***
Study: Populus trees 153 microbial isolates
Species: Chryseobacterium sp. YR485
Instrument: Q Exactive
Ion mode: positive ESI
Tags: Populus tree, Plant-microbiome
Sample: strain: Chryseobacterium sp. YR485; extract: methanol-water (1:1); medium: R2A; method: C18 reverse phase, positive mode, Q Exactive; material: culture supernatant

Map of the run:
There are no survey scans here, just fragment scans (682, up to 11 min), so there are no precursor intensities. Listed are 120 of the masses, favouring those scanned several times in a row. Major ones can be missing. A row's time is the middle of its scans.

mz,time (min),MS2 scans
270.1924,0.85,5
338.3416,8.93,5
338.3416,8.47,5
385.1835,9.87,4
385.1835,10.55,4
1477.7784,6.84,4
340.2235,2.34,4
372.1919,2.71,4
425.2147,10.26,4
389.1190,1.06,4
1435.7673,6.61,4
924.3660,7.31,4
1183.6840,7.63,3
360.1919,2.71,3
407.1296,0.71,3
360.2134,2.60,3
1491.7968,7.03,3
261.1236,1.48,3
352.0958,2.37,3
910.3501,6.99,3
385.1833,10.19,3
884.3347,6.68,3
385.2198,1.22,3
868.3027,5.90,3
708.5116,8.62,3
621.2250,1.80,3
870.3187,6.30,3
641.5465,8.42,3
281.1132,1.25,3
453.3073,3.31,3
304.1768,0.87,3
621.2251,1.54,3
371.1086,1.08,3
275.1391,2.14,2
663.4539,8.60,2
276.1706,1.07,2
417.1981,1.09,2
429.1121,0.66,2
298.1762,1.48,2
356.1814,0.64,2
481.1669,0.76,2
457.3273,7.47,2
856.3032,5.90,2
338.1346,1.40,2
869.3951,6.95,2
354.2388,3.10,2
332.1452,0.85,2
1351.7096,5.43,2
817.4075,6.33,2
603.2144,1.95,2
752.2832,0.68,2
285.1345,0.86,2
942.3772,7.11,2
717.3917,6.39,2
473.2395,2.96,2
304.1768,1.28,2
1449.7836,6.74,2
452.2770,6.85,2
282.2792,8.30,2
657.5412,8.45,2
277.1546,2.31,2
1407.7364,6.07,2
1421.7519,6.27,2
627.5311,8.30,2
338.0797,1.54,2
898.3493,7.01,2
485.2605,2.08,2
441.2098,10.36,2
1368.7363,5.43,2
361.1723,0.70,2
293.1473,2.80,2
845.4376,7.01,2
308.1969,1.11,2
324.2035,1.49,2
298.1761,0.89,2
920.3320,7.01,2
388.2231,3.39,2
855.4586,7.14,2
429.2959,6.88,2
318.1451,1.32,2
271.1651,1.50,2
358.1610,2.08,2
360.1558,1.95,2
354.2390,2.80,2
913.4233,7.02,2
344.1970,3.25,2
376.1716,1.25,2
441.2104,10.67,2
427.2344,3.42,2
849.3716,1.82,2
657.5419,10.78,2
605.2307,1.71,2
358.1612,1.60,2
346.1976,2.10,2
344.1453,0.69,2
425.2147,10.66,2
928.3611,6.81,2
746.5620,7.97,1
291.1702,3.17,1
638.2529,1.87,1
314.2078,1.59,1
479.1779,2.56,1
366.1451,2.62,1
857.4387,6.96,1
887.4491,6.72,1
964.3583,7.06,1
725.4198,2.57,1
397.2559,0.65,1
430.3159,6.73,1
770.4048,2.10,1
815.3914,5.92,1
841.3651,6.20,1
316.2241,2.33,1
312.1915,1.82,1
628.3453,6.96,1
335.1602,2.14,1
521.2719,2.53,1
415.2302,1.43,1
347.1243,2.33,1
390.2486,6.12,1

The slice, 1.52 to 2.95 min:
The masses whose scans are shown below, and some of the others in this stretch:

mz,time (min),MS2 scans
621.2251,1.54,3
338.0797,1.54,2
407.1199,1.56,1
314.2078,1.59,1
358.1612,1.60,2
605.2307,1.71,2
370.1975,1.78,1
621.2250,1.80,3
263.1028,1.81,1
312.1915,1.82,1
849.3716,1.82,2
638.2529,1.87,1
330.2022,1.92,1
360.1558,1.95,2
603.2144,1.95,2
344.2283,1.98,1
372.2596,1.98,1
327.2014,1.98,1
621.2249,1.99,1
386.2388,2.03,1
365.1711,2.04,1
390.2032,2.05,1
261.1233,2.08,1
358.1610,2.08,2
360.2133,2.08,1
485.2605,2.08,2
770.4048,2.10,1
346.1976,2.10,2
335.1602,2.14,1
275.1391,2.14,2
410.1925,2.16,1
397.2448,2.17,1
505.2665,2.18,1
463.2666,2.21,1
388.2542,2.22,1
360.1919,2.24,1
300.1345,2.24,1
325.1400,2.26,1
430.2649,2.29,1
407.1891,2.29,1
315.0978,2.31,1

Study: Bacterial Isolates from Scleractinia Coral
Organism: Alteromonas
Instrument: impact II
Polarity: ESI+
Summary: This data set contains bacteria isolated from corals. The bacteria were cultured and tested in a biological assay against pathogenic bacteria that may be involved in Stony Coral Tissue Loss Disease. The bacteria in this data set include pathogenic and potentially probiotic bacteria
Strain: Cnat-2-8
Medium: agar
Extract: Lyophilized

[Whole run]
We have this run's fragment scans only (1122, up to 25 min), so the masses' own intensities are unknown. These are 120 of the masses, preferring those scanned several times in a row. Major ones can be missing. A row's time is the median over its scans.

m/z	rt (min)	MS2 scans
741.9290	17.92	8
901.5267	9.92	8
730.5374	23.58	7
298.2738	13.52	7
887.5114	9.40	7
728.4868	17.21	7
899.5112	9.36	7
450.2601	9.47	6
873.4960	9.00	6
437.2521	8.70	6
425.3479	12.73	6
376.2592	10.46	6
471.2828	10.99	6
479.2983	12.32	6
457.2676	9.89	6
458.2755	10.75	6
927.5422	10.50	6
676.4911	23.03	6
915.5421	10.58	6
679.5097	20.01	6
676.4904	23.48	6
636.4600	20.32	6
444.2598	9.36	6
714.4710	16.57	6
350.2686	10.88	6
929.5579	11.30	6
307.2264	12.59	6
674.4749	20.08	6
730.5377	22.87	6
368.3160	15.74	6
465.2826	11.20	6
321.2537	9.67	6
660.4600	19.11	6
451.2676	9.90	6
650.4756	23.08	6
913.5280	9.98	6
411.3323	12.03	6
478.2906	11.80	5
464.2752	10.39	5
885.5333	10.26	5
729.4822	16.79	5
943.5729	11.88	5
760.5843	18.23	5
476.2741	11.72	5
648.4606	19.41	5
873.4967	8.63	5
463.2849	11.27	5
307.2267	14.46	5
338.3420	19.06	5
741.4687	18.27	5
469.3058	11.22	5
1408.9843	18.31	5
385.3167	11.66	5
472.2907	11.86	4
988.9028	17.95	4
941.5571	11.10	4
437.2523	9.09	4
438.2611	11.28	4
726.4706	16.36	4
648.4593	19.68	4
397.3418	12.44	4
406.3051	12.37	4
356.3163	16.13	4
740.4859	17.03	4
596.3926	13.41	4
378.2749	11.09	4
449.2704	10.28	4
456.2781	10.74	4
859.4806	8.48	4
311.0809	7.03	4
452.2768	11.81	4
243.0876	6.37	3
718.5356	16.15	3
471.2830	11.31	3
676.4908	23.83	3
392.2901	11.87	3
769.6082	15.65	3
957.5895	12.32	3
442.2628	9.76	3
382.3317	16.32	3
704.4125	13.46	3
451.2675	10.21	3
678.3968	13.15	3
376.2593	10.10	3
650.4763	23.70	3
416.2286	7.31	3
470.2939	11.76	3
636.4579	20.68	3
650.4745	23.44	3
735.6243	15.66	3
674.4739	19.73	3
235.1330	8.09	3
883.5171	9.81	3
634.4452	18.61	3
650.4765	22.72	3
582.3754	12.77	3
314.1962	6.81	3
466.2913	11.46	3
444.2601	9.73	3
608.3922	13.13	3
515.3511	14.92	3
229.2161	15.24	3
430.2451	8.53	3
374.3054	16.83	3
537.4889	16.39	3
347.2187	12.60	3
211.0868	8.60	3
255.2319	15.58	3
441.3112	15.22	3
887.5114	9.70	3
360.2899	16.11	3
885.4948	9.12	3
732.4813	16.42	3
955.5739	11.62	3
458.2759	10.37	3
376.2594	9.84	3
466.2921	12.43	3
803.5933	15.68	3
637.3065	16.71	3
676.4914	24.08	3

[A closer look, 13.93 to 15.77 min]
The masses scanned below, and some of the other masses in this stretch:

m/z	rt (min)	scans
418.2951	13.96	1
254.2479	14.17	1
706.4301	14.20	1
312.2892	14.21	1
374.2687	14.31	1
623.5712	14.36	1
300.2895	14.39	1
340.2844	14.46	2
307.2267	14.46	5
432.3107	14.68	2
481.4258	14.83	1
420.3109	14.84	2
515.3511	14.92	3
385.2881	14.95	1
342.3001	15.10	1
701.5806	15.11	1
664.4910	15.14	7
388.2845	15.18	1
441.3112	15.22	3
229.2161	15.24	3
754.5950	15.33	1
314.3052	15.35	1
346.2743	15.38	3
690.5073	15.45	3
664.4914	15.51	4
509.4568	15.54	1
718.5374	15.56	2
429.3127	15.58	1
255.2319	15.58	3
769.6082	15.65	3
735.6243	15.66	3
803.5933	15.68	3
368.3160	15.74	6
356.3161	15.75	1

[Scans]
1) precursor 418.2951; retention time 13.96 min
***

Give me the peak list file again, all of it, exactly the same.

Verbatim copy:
Study: Populus trees 153 microbial isolates
Species: Chryseobacterium sp. YR485
Instrument: Q Exactive
Ion mode: positive ESI
Tags: Populus tree, Plant-microbiome
Sample: strain: Chryseobacterium sp. YR485; extract: methanol-water (1:1); medium: R2A; method: C18 reverse phase, positive mode, Q Exactive; material: culture supernatant

Map of the run:
There are no survey scans here, just fragment scans (682, up to 11 min), so there are no precursor intensities. Listed are 120 of the masses, favouring those scanned several times in a row. Major ones can be missing. A row's time is the middle of its scans.

mz,time (min),MS2 scans
270.1924,0.85,5
338.3416,8.93,5
338.3416,8.47,5
385.1835,9.87,4
385.1835,10.55,4
1477.7784,6.84,4
340.2235,2.34,4
372.1919,2.71,4
425.2147,10.26,4
389.1190,1.06,4
1435.7673,6.61,4
924.3660,7.31,4
1183.6840,7.63,3
360.1919,2.71,3
407.1296,0.71,3
360.2134,2.60,3
1491.7968,7.03,3
261.1236,1.48,3
352.0958,2.37,3
910.3501,6.99,3
385.1833,10.19,3
884.3347,6.68,3
385.2198,1.22,3
868.3027,5.90,3
708.5116,8.62,3
621.2250,1.80,3
870.3187,6.30,3
641.5465,8.42,3
281.1132,1.25,3
453.3073,3.31,3
304.1768,0.87,3
621.2251,1.54,3
371.1086,1.08,3
275.1391,2.14,2
663.4539,8.60,2
276.1706,1.07,2
417.1981,1.09,2
429.1121,0.66,2
298.1762,1.48,2
356.1814,0.64,2
481.1669,0.76,2
457.3273,7.47,2
856.3032,5.90,2
338.1346,1.40,2
869.3951,6.95,2
354.2388,3.10,2
332.1452,0.85,2
1351.7096,5.43,2
817.4075,6.33,2
603.2144,1.95,2
752.2832,0.68,2
285.1345,0.86,2
942.3772,7.11,2
717.3917,6.39,2
473.2395,2.96,2
304.1768,1.28,2
1449.7836,6.74,2
452.2770,6.85,2
282.2792,8.30,2
657.5412,8.45,2
277.1546,2.31,2
1407.7364,6.07,2
1421.7519,6.27,2
627.5311,8.30,2
338.0797,1.54,2
898.3493,7.01,2
485.2605,2.08,2
441.2098,10.36,2
1368.7363,5.43,2
361.1723,0.70,2
293.1473,2.80,2
845.4376,7.01,2
308.1969,1.11,2
324.2035,1.49,2
298.1761,0.89,2
920.3320,7.01,2
388.2231,3.39,2
855.4586,7.14,2
429.2959,6.88,2
318.1451,1.32,2
271.1651,1.50,2
358.1610,2.08,2
360.1558,1.95,2
354.2390,2.80,2
913.4233,7.02,2
344.1970,3.25,2
376.1716,1.25,2
441.2104,10.67,2
427.2344,3.42,2
849.3716,1.82,2
657.5419,10.78,2
605.2307,1.71,2
358.1612,1.60,2
346.1976,2.10,2
344.1453,0.69,2
425.2147,10.66,2
928.3611,6.81,2
746.5620,7.97,1
291.1702,3.17,1
638.2529,1.87,1
314.2078,1.59,1
479.1779,2.56,1
366.1451,2.62,1
857.4387,6.96,1
887.4491,6.72,1
964.3583,7.06,1
725.4198,2.57,1
397.2559,0.65,1
430.3159,6.73,1
770.4048,2.10,1
815.3914,5.92,1
841.3651,6.20,1
316.2241,2.33,1
312.1915,1.82,1
628.3453,6.96,1
335.1602,2.14,1
521.2719,2.53,1
415.2302,1.43,1
347.1243,2.33,1
390.2486,6.12,1

The slice, 1.52 to 2.95 min:
The masses whose scans are shown below, and some of the others in this stretch:

mz,time (min),MS2 scans
621.2251,1.54,3
338.0797,1.54,2
407.1199,1.56,1
314.2078,1.59,1
358.1612,1.60,2
605.2307,1.71,2
370.1975,1.78,1
621.2250,1.80,3
263.1028,1.81,1
312.1915,1.82,1
849.3716,1.82,2
638.2529,1.87,1
330.2022,1.92,1
360.1558,1.95,2
603.2144,1.95,2
344.2283,1.98,1
372.2596,1.98,1
327.2014,1.98,1
621.2249,1.99,1
386.2388,2.03,1
365.1711,2.04,1
390.2032,2.05,1
261.1233,2.08,1
358.1610,2.08,2
360.2133,2.08,1
485.2605,2.08,2
770.4048,2.10,1
346.1976,2.10,2
335.1602,2.14,1
275.1391,2.14,2
410.1925,2.16,1
397.2448,2.17,1
505.2665,2.18,1
463.2666,2.21,1
388.2542,2.22,1
360.1919,2.24,1
300.1345,2.24,1
325.1400,2.26,1
430.2649,2.29,1
407.1891,2.29,1
315.0978,2.31,1

Study: Bacterial Isolates from Scleractinia Coral
Organism: Alteromonas
Instrument: impact II
Polarity: ESI+
Summary: This data set contains bacteria isolated from corals. The bacteria were cultured and tested in a biological assay against pathogenic bacteria that may be involved in Stony Coral Tissue Loss Disease. The bacteria in this data set include pathogenic and potentially probiotic bacteria
Strain: Cnat-2-8
Medium: agar
Extract: Lyophilized

[Whole run]
We have this run's fragment scans only (1122, up to 25 min), so the masses' own intensities are unknown. These are 120 of the masses, preferring those scanned several times in a row. Major ones can be missing. A row's time is the median over its scans.

m/z	rt (min)	MS2 scans
741.9290	17.92	8
901.5267	9.92	8
730.5374	23.58	7
298.2738	13.52	7
887.5114	9.40	7
728.4868	17.21	7
899.5112	9.36	7
450.2601	9.47	6
873.4960	9.00	6
437.2521	8.70	6
425.3479	12.73	6
376.2592	10.46	6
471.2828	10.99	6
479.2983	12.32	6
457.2676	9.89	6
458.2755	10.75	6
927.5422	10.50	6
676.4911	23.03	6
915.5421	10.58	6
679.5097	20.01	6
676.4904	23.48	6
636.4600	20.32	6
444.2598	9.36	6
714.4710	16.57	6
350.2686	10.88	6
929.5579	11.30	6
307.2264	12.59	6
674.4749	20.08	6
730.5377	22.87	6
368.3160	15.74	6
465.2826	11.20	6
321.2537	9.67	6
660.4600	19.11	6
451.2676	9.90	6
650.4756	23.08	6
913.5280	9.98	6
411.3323	12.03	6
478.2906	11.80	5
464.2752	10.39	5
885.5333	10.26	5
729.4822	16.79	5
943.5729	11.88	5
760.5843	18.23	5
476.2741	11.72	5
648.4606	19.41	5
873.4967	8.63	5
463.2849	11.27	5
307.2267	14.46	5
338.3420	19.06	5
741.4687	18.27	5
469.3058	11.22	5
1408.9843	18.31	5
385.3167	11.66	5
472.2907	11.86	4
988.9028	17.95	4
941.5571	11.10	4
437.2523	9.09	4
438.2611	11.28	4
726.4706	16.36	4
648.4593	19.68	4
397.3418	12.44	4
406.3051	12.37	4
356.3163	16.13	4
740.4859	17.03	4
596.3926	13.41	4
378.2749	11.09	4
449.2704	10.28	4
456.2781	10.74	4
859.4806	8.48	4
311.0809	7.03	4
452.2768	11.81	4
243.0876	6.37	3
718.5356	16.15	3
471.2830	11.31	3
676.4908	23.83	3
392.2901	11.87	3
769.6082	15.65	3
957.5895	12.32	3
442.2628	9.76	3
382.3317	16.32	3
704.4125	13.46	3
451.2675	10.21	3
678.3968	13.15	3
376.2593	10.10	3
650.4763	23.70	3
416.2286	7.31	3
470.2939	11.76	3
636.4579	20.68	3
650.4745	23.44	3
735.6243	15.66	3
674.4739	19.73	3
235.1330	8.09	3
883.5171	9.81	3
634.4452	18.61	3
650.4765	22.72	3
582.3754	12.77	3
314.1962	6.81	3
466.2913	11.46	3
444.2601	9.73	3
608.3922	13.13	3
515.3511	14.92	3
229.2161	15.24	3
430.2451	8.53	3
374.3054	16.83	3
537.4889	16.39	3
347.2187	12.60	3
211.0868	8.60	3
255.2319	15.58	3
441.3112	15.22	3
887.5114	9.70	3
360.2899	16.11	3
885.4948	9.12	3
732.4813	16.42	3
955.5739	11.62	3
458.2759	10.37	3
376.2594	9.84	3
466.2921	12.43	3
803.5933	15.68	3
637.3065	16.71	3
676.4914	24.08	3

[A closer look, 13.93 to 15.77 min]
The masses scanned below, and some of the other masses in this stretch:

m/z	rt (min)	scans
418.2951	13.96	1
254.2479	14.17	1
706.4301	14.20	1
312.2892	14.21	1
374.2687	14.31	1
623.5712	14.36	1
300.2895	14.39	1
340.2844	14.46	2
307.2267	14.46	5
432.3107	14.68	2
481.4258	14.83	1
420.3109	14.84	2
515.3511	14.92	3
385.2881	14.95	1
342.3001	15.10	1
701.5806	15.11	1
664.4910	15.14	7
388.2845	15.18	1
441.3112	15.22	3
229.2161	15.24	3
754.5950	15.33	1
314.3052	15.35	1
346.2743	15.38	3
690.5073	15.45	3
664.4914	15.51	4
509.4568	15.54	1
718.5374	15.56	2
429.3127	15.58	1
255.2319	15.58	3
769.6082	15.65	3
735.6243	15.66	3
803.5933	15.68	3
368.3160	15.74	6
356.3161	15.75	1

[Scans]
1) precursor 418.2951; retention time 13.96 min